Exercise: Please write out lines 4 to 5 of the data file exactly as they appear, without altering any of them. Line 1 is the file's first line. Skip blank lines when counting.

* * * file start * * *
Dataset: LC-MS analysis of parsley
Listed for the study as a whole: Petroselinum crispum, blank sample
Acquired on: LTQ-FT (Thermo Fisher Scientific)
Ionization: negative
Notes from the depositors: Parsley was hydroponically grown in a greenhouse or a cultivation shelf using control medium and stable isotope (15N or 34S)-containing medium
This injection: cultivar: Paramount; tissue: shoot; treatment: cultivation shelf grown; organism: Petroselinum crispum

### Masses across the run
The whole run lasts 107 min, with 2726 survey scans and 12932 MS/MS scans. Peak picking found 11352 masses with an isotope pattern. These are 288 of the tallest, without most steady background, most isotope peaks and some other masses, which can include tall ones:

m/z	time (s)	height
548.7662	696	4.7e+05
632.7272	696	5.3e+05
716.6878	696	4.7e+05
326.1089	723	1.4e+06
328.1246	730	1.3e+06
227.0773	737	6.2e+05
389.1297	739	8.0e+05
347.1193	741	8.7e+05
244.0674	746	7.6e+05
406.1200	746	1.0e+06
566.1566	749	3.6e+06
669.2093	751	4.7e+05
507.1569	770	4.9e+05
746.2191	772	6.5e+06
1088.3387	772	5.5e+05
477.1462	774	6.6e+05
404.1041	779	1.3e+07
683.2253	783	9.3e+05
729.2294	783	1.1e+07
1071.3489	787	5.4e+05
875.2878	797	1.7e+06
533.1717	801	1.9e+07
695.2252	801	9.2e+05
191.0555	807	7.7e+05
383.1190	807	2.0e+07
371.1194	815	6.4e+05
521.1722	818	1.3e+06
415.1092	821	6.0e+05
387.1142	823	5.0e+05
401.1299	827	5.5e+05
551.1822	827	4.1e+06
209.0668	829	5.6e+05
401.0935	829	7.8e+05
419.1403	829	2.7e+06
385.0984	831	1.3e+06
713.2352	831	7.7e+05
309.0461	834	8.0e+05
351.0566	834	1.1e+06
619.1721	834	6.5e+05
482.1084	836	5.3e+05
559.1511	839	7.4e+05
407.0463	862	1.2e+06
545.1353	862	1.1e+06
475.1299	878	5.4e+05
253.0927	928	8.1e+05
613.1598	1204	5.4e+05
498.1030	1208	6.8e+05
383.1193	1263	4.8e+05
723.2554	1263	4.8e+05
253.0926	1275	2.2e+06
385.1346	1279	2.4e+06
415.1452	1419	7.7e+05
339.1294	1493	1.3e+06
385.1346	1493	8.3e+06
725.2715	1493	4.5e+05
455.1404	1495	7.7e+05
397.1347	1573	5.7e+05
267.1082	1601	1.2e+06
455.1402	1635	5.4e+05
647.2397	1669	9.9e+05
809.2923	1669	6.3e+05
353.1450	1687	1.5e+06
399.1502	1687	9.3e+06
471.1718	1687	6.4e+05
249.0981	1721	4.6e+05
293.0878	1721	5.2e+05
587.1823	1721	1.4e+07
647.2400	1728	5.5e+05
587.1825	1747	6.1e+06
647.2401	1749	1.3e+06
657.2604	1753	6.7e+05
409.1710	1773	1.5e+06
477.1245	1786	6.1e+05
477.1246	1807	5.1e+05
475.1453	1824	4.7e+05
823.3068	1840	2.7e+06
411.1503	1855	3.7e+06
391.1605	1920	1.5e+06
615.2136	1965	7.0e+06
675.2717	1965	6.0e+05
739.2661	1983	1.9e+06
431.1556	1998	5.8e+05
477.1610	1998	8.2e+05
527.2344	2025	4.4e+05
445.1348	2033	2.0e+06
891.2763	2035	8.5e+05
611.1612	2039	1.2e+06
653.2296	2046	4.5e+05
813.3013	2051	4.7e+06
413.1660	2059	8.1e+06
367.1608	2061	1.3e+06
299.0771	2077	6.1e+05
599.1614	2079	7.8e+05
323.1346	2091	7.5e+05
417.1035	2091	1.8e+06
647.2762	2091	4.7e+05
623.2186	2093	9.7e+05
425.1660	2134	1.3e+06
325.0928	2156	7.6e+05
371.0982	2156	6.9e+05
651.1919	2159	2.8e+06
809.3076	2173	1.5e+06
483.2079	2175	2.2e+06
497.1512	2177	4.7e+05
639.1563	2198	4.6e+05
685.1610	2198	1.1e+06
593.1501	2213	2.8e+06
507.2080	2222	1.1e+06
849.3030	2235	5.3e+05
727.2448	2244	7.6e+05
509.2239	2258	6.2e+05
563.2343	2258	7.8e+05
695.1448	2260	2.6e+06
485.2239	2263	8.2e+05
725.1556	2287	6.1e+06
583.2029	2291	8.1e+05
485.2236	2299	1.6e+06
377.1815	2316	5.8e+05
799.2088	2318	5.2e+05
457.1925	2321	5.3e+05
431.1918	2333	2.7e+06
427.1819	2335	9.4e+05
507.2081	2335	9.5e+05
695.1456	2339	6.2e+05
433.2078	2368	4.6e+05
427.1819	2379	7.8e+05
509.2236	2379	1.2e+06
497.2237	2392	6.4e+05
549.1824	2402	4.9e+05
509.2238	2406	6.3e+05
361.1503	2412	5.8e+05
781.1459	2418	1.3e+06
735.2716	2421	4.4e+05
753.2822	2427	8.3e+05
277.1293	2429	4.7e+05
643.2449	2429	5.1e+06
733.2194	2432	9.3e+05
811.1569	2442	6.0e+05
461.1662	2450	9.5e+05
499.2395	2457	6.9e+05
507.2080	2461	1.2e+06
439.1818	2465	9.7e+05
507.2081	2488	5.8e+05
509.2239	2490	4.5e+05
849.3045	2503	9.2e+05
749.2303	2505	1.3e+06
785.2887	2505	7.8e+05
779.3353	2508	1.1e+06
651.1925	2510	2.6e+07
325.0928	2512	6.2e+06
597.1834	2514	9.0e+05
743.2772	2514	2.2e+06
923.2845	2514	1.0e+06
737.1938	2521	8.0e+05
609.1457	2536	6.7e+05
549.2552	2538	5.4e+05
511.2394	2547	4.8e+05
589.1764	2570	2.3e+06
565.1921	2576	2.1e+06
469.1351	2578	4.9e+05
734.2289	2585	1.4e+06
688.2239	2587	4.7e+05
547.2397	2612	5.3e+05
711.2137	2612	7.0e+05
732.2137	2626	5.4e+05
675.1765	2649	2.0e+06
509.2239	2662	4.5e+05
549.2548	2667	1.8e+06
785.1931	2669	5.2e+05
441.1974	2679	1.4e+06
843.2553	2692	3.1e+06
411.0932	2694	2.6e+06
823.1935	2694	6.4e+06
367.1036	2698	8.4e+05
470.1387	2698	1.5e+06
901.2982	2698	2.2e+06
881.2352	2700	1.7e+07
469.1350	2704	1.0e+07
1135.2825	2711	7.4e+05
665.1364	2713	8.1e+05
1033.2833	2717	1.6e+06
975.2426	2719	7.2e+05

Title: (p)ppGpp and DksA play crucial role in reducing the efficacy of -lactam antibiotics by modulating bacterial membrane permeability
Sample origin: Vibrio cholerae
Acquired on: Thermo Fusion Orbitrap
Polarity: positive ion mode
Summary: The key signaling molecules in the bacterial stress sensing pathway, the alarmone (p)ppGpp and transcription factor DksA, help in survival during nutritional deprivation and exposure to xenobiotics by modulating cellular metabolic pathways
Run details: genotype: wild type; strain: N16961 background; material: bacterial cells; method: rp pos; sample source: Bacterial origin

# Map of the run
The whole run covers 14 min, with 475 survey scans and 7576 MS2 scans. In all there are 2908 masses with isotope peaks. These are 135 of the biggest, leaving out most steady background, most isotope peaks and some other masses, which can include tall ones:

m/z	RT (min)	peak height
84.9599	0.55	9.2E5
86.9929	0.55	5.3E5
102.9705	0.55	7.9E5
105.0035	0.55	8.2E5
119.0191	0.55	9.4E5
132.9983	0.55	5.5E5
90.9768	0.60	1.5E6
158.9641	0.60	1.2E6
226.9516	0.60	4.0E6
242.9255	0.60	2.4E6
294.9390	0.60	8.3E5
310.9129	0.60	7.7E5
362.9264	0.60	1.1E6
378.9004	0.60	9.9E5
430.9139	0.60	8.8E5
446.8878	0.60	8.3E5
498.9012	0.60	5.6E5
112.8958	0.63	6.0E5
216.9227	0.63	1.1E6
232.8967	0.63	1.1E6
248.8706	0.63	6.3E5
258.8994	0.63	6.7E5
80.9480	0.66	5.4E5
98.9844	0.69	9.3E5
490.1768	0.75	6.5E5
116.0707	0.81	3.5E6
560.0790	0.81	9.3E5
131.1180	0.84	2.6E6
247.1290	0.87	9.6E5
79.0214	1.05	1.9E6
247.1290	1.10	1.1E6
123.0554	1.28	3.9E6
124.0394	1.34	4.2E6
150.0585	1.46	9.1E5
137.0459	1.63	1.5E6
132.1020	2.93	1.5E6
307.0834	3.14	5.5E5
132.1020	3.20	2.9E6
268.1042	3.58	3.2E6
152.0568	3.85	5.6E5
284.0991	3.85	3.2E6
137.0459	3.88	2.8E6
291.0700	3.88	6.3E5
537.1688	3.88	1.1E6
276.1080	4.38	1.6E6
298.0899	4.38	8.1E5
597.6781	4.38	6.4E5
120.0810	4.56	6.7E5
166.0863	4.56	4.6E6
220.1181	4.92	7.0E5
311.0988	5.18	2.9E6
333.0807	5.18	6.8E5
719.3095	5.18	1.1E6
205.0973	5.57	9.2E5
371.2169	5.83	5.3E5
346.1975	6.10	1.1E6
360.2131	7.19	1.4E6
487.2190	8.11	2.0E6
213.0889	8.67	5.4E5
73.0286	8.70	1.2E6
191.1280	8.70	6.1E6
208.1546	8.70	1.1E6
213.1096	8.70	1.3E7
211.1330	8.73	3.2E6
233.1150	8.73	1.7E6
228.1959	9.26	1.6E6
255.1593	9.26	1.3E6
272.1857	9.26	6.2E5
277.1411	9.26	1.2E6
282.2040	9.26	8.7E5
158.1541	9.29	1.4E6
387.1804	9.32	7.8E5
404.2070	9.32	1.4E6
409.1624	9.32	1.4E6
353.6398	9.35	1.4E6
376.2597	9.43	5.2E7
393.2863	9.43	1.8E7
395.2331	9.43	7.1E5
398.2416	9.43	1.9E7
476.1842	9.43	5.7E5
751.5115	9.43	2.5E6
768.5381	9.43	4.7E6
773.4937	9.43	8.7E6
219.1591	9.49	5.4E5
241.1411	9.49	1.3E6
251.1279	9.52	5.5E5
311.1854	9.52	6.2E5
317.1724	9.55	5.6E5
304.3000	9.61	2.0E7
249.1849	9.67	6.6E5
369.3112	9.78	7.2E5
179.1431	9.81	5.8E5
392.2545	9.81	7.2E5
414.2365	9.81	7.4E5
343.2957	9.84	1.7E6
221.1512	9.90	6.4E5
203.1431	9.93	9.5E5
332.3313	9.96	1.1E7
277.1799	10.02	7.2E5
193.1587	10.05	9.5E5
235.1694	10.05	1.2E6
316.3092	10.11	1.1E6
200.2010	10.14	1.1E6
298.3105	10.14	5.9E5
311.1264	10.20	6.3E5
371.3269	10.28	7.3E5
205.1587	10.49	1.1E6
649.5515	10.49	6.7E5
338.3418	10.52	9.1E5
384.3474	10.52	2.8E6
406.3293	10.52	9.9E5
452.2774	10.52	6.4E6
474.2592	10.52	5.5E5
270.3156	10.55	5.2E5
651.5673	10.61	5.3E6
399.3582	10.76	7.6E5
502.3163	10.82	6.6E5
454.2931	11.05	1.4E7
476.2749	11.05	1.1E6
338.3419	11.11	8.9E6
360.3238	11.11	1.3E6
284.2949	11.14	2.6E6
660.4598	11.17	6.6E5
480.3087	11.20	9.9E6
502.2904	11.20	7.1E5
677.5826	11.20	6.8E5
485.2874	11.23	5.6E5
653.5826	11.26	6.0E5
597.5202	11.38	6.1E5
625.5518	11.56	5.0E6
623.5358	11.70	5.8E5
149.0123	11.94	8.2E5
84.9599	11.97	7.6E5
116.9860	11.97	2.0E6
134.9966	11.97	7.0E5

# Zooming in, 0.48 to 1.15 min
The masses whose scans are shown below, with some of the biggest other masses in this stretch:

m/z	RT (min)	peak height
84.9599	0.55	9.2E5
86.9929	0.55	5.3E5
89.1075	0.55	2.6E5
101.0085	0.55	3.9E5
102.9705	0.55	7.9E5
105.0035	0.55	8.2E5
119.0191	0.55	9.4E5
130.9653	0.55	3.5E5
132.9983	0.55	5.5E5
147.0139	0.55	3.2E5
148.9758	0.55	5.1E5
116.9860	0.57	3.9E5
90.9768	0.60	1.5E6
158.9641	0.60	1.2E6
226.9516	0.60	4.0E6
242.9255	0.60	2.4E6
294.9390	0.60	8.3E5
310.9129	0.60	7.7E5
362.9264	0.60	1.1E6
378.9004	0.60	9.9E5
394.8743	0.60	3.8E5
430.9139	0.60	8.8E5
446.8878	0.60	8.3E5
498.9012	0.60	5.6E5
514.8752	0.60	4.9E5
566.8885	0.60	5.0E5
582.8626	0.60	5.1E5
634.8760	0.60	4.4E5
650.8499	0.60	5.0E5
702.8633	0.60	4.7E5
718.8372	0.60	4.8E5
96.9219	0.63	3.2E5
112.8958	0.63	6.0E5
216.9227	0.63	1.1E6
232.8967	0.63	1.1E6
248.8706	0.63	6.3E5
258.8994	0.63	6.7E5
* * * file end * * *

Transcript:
Ionization: negative
Notes from the depositors: Parsley was hydroponically grown in a greenhouse or a cultivation shelf using control medium and stable isotope (15N or 34S)-containing medium